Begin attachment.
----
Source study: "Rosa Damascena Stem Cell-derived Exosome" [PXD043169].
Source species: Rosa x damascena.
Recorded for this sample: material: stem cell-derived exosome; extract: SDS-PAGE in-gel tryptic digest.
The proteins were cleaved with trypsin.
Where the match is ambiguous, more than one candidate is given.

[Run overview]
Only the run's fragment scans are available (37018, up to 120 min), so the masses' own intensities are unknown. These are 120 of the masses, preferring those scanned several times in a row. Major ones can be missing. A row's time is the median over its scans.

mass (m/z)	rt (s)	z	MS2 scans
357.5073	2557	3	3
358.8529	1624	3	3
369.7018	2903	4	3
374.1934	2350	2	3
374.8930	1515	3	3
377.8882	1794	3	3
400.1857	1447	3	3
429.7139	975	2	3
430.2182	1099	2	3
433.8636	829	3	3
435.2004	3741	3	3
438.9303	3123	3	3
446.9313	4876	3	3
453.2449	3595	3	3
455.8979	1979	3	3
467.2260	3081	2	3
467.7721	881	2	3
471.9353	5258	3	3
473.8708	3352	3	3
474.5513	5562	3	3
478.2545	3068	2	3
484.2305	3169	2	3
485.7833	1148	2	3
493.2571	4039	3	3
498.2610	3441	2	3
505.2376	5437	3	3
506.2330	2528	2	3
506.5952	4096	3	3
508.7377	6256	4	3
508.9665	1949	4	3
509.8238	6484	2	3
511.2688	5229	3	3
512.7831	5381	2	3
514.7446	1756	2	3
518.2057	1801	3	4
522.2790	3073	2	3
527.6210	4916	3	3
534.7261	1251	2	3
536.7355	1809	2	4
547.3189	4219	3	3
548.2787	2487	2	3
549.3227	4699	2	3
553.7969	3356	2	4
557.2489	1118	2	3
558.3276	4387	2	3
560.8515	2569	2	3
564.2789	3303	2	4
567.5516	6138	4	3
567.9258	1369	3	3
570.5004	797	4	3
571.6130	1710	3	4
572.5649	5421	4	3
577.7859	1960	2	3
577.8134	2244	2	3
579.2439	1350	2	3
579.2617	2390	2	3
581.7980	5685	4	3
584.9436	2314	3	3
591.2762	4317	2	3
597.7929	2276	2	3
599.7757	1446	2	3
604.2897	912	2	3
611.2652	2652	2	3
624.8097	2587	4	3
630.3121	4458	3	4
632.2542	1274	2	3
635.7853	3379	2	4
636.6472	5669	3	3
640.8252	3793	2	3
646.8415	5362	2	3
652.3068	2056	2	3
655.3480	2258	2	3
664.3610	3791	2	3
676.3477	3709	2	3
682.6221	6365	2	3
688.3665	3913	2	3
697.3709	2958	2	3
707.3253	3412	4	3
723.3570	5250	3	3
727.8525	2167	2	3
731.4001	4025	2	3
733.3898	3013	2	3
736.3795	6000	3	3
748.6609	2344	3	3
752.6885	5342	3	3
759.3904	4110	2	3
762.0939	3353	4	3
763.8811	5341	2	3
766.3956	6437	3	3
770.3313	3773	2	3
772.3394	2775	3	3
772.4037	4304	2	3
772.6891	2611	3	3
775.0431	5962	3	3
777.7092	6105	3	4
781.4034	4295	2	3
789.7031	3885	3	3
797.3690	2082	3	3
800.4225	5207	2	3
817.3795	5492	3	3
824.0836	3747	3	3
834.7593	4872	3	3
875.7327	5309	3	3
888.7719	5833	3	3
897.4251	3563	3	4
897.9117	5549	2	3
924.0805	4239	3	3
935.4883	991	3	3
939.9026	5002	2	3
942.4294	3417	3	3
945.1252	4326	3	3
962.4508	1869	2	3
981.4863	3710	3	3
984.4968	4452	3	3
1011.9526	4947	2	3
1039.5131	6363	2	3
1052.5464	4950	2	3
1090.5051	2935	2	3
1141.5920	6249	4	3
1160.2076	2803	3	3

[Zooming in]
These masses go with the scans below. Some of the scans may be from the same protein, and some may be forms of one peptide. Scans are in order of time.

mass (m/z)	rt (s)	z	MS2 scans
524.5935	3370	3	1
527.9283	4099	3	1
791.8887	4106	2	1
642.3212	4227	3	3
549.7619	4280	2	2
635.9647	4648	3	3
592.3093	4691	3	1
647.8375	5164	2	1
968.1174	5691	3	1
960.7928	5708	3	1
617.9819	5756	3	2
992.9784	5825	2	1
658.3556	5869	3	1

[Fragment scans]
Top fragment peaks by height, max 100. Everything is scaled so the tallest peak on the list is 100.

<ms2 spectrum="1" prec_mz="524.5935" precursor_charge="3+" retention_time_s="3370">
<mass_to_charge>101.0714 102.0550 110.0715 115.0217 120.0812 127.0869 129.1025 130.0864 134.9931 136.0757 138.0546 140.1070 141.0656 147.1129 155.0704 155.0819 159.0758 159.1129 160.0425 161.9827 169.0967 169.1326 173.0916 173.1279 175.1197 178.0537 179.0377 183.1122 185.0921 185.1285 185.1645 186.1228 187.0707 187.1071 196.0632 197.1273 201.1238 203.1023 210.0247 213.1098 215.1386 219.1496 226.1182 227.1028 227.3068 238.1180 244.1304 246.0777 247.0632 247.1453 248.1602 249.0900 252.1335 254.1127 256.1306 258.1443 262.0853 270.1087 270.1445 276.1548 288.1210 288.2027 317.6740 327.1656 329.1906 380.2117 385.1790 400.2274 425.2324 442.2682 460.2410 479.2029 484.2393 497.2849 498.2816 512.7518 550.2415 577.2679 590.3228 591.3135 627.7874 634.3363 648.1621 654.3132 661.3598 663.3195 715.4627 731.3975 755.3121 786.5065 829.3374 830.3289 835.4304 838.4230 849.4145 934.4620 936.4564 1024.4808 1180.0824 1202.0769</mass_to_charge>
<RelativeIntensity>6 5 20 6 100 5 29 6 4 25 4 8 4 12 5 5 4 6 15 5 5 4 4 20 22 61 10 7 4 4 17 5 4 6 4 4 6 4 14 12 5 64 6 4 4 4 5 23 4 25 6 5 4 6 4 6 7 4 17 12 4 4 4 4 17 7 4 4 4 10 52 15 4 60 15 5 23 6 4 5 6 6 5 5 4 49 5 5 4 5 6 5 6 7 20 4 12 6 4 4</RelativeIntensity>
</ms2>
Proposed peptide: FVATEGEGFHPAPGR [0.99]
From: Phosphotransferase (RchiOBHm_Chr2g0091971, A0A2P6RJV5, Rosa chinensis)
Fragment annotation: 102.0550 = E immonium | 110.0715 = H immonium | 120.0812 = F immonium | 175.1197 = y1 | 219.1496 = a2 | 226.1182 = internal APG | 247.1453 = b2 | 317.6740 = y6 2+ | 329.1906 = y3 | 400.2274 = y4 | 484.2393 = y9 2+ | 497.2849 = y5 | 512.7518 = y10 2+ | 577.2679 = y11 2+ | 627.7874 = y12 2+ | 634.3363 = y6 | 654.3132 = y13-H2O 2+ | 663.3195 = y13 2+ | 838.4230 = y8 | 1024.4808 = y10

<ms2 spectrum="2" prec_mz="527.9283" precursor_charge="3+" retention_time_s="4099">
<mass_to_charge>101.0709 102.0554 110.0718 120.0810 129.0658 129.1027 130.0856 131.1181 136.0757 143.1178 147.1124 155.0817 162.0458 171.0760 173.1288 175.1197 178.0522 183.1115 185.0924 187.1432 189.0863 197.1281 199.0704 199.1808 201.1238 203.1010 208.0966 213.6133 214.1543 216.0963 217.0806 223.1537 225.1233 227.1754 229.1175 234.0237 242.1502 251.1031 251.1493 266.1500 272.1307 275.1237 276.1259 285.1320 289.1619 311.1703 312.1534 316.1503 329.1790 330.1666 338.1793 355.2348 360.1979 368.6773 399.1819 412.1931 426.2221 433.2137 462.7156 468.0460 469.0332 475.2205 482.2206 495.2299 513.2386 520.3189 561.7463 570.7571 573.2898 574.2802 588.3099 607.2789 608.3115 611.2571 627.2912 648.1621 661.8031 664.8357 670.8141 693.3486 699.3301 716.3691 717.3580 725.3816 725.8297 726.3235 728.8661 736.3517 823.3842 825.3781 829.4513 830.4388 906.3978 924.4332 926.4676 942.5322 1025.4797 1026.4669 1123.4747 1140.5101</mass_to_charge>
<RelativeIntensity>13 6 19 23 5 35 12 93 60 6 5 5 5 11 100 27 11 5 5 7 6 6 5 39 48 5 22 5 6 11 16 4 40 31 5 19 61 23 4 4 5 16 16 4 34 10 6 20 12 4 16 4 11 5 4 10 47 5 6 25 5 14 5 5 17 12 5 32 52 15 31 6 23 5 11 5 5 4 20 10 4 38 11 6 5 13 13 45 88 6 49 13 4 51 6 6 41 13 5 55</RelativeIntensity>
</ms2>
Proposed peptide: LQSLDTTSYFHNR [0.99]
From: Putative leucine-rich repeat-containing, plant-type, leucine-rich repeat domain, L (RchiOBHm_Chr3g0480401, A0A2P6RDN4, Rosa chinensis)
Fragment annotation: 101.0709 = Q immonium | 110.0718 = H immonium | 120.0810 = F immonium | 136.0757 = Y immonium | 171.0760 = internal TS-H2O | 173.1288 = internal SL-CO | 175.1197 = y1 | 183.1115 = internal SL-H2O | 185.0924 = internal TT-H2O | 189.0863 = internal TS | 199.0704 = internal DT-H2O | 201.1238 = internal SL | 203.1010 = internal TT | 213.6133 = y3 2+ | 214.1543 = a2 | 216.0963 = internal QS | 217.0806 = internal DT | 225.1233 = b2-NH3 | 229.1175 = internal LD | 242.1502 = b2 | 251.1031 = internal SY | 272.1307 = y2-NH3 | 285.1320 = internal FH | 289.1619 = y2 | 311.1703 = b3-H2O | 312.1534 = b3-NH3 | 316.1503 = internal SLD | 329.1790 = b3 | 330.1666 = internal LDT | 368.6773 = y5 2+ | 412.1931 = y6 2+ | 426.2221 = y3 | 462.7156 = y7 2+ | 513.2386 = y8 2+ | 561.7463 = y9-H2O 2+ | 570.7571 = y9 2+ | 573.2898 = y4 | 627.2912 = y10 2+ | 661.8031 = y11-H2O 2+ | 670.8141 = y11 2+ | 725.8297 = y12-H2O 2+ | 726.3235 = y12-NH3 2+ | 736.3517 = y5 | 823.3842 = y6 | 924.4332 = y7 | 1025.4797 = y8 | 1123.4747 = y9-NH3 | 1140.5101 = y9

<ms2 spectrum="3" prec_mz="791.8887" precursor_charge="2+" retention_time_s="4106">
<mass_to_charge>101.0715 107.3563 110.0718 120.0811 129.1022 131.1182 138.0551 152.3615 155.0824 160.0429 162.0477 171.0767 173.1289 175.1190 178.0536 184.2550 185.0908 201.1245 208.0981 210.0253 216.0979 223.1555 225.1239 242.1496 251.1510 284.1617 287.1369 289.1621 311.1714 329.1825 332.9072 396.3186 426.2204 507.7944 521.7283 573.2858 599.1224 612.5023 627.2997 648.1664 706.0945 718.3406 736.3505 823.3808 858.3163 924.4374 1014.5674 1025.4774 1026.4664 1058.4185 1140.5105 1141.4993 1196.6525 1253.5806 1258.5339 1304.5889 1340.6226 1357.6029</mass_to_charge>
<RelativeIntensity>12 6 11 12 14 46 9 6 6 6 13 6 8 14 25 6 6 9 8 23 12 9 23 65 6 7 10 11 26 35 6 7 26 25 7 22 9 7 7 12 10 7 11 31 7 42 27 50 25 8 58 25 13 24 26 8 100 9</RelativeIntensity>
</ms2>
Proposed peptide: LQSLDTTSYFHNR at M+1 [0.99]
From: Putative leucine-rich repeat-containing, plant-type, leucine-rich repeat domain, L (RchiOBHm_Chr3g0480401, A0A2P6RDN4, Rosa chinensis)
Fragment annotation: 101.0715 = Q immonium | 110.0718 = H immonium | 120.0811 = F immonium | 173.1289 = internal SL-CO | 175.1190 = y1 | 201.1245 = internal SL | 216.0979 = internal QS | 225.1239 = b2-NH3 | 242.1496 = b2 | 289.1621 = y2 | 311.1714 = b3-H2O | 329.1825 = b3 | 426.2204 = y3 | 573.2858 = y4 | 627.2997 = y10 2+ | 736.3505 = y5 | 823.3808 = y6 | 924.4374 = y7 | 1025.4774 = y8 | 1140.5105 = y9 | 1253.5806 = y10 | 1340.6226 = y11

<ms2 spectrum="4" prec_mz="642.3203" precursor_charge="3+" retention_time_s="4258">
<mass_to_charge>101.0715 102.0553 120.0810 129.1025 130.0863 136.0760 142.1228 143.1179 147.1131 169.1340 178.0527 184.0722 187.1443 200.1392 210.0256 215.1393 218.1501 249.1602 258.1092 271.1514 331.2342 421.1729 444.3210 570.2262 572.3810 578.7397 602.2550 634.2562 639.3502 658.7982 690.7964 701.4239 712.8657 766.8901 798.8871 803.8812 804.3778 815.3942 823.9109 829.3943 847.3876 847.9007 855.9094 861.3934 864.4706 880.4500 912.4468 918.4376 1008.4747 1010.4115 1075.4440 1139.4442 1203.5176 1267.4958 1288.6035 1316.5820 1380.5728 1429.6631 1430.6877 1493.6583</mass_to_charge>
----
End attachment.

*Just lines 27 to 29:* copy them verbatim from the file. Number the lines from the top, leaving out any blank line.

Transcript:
473.8708	3352	3	3
474.5513	5562	3	3
478.2545	3068	2	3